As a tourist, I’m a sucker for cultural and historical sites, especially those on UNESCO’s World Heritage List. So of course we just had to drop by Hoi An Ancient Town during our three-week trip to Vietnam last month.
In addition to being a World Heritage site, Lonely Planet Vietnam ranks it as the #2 Top Experience in the country, second only to Halong Bay. A quick Google search also returned page after page describing Hoi An as “quaint,” “charming,” and all other synonyms in between.
All these raised my expectations of Hoi An, our last stop in Vietnam before going back to Hanoi to catch our flight home. I was imagining a more spectacular version of fellow World Heritage sites Melaka (Malacca) and George Town in Penang, two historic cities in nearby Malaysia which I enjoyed.
I was wrong. While Hoi An’s old houses with their yellow paint look very picturesque indeed, the whole Ancient Town feels like one big tourist trap. At least in George Town and Melaka, there were still some residences within the heritage zone not engaged in the tourist trade and minding their own business, which gives one the impression that hey, they’re really actual towns. But in Hoi An, pretty much all of the buildings now house souvenir shops, galleries, restaurants, bars, travel agencies, boutiques, tailor shops, you name it — establishments all aiming to divest you of your money. One can’t help but feel like a walking ATM while strolling around Hoi An. The buildings may be old, but the wholesale commercialization of the place just takes away from the authenticity.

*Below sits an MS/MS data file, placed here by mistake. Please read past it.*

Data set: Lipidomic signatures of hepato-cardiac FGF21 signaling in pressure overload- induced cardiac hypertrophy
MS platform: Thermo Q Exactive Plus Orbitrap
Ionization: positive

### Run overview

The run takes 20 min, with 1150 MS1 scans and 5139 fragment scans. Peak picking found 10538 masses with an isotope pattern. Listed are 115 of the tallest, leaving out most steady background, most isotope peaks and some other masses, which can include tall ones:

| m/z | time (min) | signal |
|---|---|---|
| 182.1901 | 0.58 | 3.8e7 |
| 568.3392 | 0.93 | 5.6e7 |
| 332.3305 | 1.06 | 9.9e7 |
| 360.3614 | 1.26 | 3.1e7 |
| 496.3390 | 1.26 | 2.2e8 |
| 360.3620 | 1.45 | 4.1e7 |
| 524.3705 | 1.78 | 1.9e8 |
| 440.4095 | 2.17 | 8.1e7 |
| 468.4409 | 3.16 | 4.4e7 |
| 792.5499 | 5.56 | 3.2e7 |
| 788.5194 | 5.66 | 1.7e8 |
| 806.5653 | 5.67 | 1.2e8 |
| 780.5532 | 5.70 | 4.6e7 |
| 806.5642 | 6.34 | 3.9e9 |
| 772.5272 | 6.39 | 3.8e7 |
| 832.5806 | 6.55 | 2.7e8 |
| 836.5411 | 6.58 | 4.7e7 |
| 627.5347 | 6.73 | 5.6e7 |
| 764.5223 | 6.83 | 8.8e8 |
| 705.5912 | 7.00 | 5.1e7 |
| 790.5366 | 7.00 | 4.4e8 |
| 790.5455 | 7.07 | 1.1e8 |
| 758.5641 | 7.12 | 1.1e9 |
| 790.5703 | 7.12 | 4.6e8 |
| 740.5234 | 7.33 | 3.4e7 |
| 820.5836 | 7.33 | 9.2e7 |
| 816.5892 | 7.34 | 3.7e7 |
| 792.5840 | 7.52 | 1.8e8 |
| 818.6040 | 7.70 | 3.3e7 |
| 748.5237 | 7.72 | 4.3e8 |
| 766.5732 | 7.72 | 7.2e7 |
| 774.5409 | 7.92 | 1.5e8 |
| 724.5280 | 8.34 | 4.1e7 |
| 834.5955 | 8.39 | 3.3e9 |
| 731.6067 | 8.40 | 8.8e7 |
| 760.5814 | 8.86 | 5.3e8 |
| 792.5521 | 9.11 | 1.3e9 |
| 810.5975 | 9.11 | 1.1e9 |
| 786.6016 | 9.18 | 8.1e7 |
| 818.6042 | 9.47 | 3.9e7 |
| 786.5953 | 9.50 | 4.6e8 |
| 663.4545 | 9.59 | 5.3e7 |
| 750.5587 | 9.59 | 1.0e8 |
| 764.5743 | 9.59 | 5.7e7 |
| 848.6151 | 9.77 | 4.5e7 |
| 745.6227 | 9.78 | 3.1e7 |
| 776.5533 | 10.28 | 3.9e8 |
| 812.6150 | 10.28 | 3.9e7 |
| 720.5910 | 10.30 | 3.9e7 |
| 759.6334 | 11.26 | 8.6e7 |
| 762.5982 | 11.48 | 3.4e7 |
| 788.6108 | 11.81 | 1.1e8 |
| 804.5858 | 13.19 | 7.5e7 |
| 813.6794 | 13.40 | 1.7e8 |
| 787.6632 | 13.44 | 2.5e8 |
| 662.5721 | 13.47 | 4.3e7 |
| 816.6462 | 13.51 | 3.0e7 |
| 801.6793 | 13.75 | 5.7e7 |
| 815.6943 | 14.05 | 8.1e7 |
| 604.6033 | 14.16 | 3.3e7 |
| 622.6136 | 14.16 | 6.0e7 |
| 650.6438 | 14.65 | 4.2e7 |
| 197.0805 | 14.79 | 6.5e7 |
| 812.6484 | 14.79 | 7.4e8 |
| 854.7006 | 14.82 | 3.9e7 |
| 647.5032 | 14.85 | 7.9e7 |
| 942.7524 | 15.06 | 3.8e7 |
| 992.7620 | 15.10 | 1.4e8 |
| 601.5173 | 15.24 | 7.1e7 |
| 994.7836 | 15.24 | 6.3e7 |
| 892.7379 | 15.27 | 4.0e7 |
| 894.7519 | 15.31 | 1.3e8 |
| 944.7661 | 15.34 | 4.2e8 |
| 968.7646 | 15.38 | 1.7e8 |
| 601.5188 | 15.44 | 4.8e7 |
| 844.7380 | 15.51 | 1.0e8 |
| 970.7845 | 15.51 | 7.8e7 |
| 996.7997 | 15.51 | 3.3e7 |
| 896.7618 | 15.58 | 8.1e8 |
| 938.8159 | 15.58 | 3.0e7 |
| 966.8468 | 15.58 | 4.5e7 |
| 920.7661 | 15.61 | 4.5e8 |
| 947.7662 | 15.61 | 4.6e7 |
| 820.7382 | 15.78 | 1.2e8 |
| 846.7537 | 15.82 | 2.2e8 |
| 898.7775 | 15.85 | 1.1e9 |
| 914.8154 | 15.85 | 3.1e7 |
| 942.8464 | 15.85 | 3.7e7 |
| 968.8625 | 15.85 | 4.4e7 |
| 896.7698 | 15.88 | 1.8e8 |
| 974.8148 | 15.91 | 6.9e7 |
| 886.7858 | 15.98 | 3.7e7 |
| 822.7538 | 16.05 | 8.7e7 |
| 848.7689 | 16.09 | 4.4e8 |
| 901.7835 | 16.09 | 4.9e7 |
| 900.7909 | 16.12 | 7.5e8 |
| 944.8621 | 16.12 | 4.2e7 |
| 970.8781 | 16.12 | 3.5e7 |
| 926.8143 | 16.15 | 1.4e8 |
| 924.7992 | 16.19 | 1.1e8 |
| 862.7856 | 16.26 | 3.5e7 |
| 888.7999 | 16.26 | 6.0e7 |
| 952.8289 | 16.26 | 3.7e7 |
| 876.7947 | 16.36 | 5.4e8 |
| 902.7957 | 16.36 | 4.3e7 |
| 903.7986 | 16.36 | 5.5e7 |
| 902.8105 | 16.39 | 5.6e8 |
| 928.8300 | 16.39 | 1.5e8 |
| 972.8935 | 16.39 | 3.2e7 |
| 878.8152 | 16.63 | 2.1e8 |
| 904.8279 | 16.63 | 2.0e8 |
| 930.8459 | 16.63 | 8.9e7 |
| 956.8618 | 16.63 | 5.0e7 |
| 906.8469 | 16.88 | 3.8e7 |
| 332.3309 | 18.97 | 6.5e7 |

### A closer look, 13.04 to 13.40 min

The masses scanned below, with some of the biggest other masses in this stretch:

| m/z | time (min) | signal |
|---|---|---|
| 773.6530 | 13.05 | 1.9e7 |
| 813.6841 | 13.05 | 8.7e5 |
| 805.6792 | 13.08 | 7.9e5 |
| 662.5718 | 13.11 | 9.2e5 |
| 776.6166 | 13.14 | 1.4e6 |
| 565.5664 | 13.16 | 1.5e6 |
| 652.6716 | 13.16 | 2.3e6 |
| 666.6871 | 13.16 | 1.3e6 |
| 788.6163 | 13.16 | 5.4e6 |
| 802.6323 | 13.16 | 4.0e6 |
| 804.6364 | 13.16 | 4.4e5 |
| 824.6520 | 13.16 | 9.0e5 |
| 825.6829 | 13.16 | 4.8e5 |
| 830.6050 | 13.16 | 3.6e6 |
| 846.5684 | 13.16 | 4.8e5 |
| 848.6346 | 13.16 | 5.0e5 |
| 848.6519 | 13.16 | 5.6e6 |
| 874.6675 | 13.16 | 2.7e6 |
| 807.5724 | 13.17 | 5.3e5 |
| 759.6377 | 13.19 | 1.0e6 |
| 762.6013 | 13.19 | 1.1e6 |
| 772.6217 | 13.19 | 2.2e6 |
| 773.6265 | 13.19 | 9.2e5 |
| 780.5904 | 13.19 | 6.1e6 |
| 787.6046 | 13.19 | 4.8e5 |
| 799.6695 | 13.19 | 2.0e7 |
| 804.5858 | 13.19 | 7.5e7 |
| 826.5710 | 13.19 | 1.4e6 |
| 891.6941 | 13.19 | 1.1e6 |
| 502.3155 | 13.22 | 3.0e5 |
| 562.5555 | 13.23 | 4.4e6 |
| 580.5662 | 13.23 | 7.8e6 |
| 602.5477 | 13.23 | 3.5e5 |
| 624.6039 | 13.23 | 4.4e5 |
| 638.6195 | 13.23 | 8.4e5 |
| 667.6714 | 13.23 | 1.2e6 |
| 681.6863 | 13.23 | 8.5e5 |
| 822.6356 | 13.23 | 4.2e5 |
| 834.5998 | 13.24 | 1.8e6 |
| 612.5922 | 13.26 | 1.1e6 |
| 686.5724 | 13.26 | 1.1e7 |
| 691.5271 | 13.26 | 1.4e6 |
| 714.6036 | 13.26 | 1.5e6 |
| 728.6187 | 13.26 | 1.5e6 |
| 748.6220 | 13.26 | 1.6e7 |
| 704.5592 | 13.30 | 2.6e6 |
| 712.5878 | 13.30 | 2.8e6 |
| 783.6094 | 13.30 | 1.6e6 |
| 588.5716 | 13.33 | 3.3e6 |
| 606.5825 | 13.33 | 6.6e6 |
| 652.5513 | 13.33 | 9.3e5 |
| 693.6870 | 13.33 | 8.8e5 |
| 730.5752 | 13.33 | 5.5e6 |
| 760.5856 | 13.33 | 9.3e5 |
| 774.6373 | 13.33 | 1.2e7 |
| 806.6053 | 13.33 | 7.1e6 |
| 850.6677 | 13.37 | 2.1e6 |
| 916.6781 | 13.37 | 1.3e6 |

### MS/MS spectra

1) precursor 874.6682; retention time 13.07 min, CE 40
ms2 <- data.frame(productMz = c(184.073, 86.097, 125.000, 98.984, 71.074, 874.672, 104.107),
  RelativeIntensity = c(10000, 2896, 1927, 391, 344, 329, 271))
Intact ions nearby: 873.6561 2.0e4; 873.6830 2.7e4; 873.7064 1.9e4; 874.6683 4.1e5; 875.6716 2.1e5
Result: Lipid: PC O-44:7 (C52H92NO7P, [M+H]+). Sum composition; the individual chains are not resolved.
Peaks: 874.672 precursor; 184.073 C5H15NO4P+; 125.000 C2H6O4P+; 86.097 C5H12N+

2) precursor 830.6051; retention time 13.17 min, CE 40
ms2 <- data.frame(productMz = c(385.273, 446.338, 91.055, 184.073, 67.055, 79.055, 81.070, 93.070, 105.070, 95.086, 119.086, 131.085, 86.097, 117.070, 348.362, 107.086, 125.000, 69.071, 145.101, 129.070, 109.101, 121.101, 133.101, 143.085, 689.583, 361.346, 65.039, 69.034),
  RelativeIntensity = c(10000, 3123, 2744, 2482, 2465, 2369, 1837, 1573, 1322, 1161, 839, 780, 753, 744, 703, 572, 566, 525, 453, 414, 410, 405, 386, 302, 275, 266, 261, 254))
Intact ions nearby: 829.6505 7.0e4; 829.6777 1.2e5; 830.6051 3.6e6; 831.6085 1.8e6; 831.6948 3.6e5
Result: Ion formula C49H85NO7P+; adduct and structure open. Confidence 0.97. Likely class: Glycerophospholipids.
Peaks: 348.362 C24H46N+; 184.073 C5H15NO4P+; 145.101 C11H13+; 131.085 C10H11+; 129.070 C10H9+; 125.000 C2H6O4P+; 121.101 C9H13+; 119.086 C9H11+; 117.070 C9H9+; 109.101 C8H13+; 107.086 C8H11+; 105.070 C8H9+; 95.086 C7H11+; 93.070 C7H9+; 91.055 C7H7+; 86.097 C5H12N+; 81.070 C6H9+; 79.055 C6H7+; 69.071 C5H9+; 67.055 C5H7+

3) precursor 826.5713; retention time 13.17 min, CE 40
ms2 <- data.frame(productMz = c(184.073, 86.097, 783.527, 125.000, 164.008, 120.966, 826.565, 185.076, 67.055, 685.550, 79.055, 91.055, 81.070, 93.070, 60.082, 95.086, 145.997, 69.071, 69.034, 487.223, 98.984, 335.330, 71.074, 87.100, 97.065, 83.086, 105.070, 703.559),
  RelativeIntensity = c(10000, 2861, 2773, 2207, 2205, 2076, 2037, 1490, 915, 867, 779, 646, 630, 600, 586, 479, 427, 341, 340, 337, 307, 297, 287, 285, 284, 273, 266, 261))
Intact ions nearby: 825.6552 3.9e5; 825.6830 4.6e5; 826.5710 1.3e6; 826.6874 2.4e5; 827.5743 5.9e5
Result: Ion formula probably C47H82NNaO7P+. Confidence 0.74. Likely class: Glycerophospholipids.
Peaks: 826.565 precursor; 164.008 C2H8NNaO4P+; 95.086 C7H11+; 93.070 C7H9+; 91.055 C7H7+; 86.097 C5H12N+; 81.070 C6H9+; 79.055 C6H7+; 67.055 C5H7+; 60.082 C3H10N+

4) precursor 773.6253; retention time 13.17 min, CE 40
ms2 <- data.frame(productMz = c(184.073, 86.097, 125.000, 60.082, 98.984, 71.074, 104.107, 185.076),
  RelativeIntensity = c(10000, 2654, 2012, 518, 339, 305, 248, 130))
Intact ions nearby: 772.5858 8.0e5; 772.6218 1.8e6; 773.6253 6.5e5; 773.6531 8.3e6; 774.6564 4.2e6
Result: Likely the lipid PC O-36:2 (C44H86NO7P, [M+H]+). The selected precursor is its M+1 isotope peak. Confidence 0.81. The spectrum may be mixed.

Some buildings in Hoi An have been designated as sightseeing places, which require tickets to enter. One ticket costs VND 120,000 (foreigner price; locals pay only VND 80,000), which allows one to visit up to five sightseeing places. We chose to go to some Chinese-style temples and ancestral homes. Since I was expecting something along the lines of the Pinang Peranakan Mansion and Khoo Kongsi clan temple in Penang, Malaysia, I was a bit underwhelmed, as the sightseeing places in Hoi An were smaller in scale and not as well-kept. It didn’t help that once we entered the ancient houses, we were immediately beset by “guides” who recited a few stuff about the place, but whose real purpose was to steer us toward the souvenirs (one home sold embroidered tablecloths).
Hoi An was also more expensive compared to the other stops on the well-worn Vietnam tourist trail. Our hotel outside the Ancient Town set us back USD 30 per night, which is twice the cost of our lovely room at the excellent Jade Hotel in Hue. We didn’t go on one, but food tours in Hoi An cost around USD 40 per person, compared to only half that in Hanoi. I sorely remember one street vendor who overcharged us VND 60,000 (!) for a banana pancake (whaaat).
Now, one might think that I didn’t like Hoi An, but on the contrary, I enjoyed our three-night stay there very much. Not because of its overrated sights, but because of the company and the friendly locals. It’s the people we met in Hoi An that makes it memorable for me. If we had to do it all over again, I’d still go, but as a day trip by motorbike from Danang, where accommodation is cheaper. I’d also skip the ticket entirely and just walk around and soak up the atmosphere. Be sure to stick around until evening, as Hoi An is lovely at night.